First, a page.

Vernal unease 

Here we go again. Like marshmallow bunnies and crocus blossoms, controversy surrounding Detroit Mayor Kwame Kilpatrick's annual budget proposal has become a springtime fixture. Since first taking office in 2002, the mayor has popped up each April to declare that his budget for the coming fiscal year is, as required by law, a balanced plan.

This year is no different.

And, as with past years, Irvin Corley Jr., the City Council's fiscal analyst, has followed close behind saying that the mayor's numbers don't add up.

So, whom should we believe?

Our money is on Corley, whose past analyses have been much closer to reality than the mayor's. Last year, for example, when Kilpatrick was defending his budget as realistic, Corley warned that it would fall far short of meeting expectations, and that the city would have to do some major borrowing to stay afloat.

The Kilpatrick administration responded to that assertion by calling it hogwash.

And what happened? Last month, the administration came before council and announced that the city would have to borrow $127 million to keep paying its bills through June, when the current fiscal year ends.

As if it were a jukebox record that keeps skipping in place, we're hearing the same refrain again this time around.

"For the past four years we have continually implemented efficiencies and made a steady series of cuts in city operations to bring our budget into balance," Kilpatrick told the council.

It's true that many cuts have been made. And things certainly would be even more dire than they are now if Kilpatrick and crew had not done a lot of severe trimming. But, for all they've accomplished, it hasn't been nearly enough to keep the city from continuing to swim in red ink. In fact, the problem continues to get worse.

Looking ahead to next year, based on the proposed budget Kilpatrick just submitted, Corley reported to the council that the administration appears to have both drastically overstated the amount of revenue the city is likely to take in while severely underestimating the previous deficit that will have to be addressed. "Combined, we see potentially a $262 million problem in the proposed budget," Corley reported.

What's changed is the method of deception. Last year's proposed budget was filled with what Corley called "if come" items, "crazy things" like the spin-off of the transportation department and a fast food tax requiring voter approval. You could look down that list, and the expected savings attached to each item, and get a handle on how far from reality the proposal was.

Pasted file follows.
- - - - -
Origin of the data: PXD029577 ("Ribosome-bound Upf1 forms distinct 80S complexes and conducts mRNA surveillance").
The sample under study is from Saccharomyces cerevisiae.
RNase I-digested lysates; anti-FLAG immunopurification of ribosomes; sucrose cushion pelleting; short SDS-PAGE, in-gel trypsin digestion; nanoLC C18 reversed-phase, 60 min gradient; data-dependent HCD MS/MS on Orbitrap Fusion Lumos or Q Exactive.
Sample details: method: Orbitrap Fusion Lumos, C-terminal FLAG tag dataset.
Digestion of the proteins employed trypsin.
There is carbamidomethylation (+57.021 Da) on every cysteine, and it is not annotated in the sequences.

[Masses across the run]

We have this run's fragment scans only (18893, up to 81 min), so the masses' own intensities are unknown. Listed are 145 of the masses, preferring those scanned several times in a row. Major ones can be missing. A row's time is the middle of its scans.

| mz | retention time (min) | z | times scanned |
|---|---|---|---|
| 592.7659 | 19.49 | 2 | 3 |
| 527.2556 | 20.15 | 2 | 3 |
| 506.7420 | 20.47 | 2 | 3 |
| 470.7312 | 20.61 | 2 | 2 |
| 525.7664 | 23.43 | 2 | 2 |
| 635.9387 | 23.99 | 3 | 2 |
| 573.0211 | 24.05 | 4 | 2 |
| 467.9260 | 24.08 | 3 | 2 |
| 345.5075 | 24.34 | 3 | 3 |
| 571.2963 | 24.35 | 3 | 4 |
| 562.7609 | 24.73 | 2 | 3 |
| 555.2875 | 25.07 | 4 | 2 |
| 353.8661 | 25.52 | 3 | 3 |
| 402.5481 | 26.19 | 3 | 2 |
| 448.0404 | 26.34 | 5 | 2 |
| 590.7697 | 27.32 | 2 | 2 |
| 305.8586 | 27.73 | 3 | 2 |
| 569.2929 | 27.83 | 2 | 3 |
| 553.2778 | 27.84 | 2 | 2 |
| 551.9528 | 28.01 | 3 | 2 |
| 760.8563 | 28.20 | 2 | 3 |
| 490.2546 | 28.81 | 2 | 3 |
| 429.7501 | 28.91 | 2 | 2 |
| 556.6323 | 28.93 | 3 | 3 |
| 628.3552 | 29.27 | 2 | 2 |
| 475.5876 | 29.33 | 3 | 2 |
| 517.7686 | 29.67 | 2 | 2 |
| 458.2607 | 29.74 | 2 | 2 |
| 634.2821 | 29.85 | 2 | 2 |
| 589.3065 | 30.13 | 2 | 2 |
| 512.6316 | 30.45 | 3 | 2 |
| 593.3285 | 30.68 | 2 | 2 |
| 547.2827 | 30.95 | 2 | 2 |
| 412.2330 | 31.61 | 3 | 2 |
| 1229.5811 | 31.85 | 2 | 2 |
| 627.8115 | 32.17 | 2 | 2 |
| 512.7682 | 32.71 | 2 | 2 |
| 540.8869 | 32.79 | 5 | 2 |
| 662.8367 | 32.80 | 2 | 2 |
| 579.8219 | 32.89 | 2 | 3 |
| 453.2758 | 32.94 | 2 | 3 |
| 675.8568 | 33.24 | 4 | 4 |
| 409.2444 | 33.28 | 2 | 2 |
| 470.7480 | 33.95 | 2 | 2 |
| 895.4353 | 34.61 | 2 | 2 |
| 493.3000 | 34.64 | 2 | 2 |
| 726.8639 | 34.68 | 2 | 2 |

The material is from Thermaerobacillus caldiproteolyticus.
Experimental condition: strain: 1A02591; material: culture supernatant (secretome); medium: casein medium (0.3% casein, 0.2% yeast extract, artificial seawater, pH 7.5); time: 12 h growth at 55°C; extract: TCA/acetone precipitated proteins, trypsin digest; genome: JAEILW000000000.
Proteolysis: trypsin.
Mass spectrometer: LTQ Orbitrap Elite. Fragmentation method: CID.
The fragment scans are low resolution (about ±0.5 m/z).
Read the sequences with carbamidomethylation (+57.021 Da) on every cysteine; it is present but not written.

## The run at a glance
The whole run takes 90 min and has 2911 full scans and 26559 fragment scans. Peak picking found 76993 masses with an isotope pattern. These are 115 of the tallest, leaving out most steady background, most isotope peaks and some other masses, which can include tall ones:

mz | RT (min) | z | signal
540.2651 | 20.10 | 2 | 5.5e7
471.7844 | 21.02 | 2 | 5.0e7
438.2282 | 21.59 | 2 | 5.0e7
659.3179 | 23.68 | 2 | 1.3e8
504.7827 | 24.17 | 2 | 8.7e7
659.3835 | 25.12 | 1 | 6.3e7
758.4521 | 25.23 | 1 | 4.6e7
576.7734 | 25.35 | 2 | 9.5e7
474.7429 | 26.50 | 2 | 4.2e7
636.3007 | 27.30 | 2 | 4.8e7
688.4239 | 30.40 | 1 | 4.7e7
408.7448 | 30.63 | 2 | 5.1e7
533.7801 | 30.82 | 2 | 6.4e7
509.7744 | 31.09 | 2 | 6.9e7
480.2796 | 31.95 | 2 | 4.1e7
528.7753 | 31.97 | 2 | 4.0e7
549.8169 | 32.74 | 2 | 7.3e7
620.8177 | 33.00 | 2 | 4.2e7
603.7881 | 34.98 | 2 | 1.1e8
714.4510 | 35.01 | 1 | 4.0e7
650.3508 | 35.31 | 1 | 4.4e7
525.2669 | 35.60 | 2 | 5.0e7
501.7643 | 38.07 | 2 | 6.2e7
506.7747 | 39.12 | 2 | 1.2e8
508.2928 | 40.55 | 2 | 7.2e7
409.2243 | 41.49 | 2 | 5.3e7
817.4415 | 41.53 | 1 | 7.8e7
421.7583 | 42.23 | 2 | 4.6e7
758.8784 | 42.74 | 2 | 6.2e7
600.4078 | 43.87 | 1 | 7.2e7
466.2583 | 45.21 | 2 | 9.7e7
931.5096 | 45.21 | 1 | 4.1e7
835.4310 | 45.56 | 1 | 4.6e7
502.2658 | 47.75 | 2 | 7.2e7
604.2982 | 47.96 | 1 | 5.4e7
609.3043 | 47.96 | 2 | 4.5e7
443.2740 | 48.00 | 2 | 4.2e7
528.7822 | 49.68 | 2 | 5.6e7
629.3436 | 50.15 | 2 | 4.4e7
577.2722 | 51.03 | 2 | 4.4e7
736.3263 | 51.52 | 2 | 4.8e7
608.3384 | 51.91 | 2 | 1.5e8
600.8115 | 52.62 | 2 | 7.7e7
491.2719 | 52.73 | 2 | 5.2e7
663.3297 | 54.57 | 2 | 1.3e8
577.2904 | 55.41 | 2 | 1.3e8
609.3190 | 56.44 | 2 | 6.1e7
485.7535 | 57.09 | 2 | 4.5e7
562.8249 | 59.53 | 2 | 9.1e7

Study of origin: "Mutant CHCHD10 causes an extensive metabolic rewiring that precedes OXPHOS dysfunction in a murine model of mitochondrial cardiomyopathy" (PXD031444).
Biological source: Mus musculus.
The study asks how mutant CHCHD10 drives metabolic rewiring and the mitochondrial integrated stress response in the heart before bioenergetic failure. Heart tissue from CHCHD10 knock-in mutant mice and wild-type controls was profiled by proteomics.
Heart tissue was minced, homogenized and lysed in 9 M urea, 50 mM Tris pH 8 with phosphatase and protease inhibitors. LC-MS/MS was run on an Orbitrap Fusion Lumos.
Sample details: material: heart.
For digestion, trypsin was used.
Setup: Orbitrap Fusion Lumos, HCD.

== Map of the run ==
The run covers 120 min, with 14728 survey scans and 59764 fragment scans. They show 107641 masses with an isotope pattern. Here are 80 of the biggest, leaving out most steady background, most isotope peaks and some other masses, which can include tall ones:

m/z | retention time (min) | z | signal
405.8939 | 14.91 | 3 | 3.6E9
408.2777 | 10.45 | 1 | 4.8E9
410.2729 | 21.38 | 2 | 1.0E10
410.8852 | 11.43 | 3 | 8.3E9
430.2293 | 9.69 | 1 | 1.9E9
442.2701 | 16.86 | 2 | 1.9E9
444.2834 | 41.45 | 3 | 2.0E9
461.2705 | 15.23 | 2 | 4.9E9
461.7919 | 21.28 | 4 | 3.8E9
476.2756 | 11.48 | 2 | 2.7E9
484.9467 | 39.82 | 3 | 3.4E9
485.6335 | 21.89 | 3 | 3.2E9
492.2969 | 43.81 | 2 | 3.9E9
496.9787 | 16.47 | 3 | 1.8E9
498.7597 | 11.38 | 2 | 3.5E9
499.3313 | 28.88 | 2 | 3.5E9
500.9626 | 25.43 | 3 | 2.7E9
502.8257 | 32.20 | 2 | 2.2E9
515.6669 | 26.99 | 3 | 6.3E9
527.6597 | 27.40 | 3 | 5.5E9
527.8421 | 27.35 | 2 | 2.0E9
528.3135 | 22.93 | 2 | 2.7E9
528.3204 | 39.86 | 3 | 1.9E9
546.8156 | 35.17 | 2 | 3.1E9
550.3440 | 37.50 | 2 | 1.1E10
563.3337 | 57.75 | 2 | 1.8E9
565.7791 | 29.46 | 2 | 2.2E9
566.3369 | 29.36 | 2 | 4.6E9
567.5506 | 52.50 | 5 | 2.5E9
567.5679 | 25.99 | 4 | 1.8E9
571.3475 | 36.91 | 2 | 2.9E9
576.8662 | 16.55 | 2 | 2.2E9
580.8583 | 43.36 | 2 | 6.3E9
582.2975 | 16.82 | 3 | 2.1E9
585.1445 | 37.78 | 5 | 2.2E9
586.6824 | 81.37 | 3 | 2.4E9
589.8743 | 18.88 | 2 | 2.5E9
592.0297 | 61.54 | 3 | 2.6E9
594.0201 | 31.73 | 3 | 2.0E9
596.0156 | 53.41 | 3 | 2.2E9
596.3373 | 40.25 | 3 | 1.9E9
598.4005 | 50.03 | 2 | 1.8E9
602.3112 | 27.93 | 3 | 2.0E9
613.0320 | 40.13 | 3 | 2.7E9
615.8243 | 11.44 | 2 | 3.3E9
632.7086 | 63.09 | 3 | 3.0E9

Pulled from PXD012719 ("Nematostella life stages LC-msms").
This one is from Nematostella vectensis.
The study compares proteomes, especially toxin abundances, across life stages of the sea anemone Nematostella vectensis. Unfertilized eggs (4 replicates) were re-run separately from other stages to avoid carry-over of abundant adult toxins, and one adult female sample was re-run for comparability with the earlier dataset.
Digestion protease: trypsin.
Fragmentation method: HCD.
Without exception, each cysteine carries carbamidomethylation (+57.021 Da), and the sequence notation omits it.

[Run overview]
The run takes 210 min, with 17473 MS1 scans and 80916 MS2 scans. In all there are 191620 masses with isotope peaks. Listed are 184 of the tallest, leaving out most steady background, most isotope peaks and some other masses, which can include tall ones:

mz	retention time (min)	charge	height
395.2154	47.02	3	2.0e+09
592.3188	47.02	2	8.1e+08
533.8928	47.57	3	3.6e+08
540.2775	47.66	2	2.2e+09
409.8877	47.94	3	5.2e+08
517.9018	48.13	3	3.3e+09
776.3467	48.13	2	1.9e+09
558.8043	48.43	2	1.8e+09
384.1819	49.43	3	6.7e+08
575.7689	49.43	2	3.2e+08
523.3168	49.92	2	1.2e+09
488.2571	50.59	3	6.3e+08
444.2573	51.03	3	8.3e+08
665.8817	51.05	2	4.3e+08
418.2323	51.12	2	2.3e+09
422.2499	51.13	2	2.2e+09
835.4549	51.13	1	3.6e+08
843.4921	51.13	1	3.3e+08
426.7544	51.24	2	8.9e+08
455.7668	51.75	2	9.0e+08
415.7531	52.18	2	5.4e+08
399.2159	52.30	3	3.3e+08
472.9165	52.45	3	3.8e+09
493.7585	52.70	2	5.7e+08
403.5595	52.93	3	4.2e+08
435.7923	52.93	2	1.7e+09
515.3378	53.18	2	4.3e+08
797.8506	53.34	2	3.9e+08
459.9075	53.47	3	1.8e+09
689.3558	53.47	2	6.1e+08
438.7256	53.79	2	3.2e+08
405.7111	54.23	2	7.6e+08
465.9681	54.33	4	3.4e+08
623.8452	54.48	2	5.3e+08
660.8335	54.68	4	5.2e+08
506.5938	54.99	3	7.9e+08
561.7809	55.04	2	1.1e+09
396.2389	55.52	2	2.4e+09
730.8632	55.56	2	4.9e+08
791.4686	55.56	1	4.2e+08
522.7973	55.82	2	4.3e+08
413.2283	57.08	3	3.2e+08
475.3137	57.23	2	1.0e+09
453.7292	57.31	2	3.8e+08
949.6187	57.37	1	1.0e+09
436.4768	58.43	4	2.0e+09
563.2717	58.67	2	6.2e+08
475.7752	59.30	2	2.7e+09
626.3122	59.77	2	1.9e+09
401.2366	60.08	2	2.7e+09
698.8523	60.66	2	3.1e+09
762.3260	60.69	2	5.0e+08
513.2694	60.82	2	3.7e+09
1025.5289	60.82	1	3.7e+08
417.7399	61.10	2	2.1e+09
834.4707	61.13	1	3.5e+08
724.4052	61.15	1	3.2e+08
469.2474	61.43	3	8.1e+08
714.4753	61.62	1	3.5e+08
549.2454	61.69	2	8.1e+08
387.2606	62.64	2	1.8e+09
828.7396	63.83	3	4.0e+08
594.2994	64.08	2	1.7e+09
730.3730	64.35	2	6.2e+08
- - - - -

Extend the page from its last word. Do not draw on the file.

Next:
In terms of the "if comes," reported Corley, the new budget proposal "is somewhat more realistic" than the plan Kilpatrick submitted last year.

"At first glance, we applaud the mayor for eliminating many of the 'if comes' from the proposed budget," Corley told council.

This time around, the number-juggling appears to have been handled differently, with the major discrepancies occurring in the way the administration is projecting revenues and estimating the deficit for the current fiscal year — a number that has to be incorporated in the new budget.

Corley's analysis was produced just a day after the mayor's proposed budget was submitted to council, and he'll be meeting with the administration this week to go over the plan in detail.

"We might be missing something," he tells News Hits. "But at first glance, their numbers look way off."

Detroit, of course, is not the only government entity trying to maneuver its way through difficult financial times. Officials at all levels are attempting to deal with shortfalls. The problem with Kilpatrick's approach is that, by submitting budgets that balance on paper but not in reality, the city's accumulated debt continues to grow, making the prospects of insolvency all the more likely.

"I don't mind being proven wrong," Corley told us. "And if they do prove us wrong, I'll be the first to go to council and report that."

"But," he continues, "I've been at this for a while now, and my staff has been around." And as far as they can tell so far, in respect to the probability that the mayor's budget will actually pencil out, "things aren't looking that great."

As Corley says, maybe he's missing something, and the administration's numbers really do add up. But if the past is any indicator of the future, the mayor has produced another work of fiction. The only thing that's changed is the way it's being presented.

News Hits is edited by Curt Guyette. Contact the column at 313-202-8004 or NewsHits@metrotimes.com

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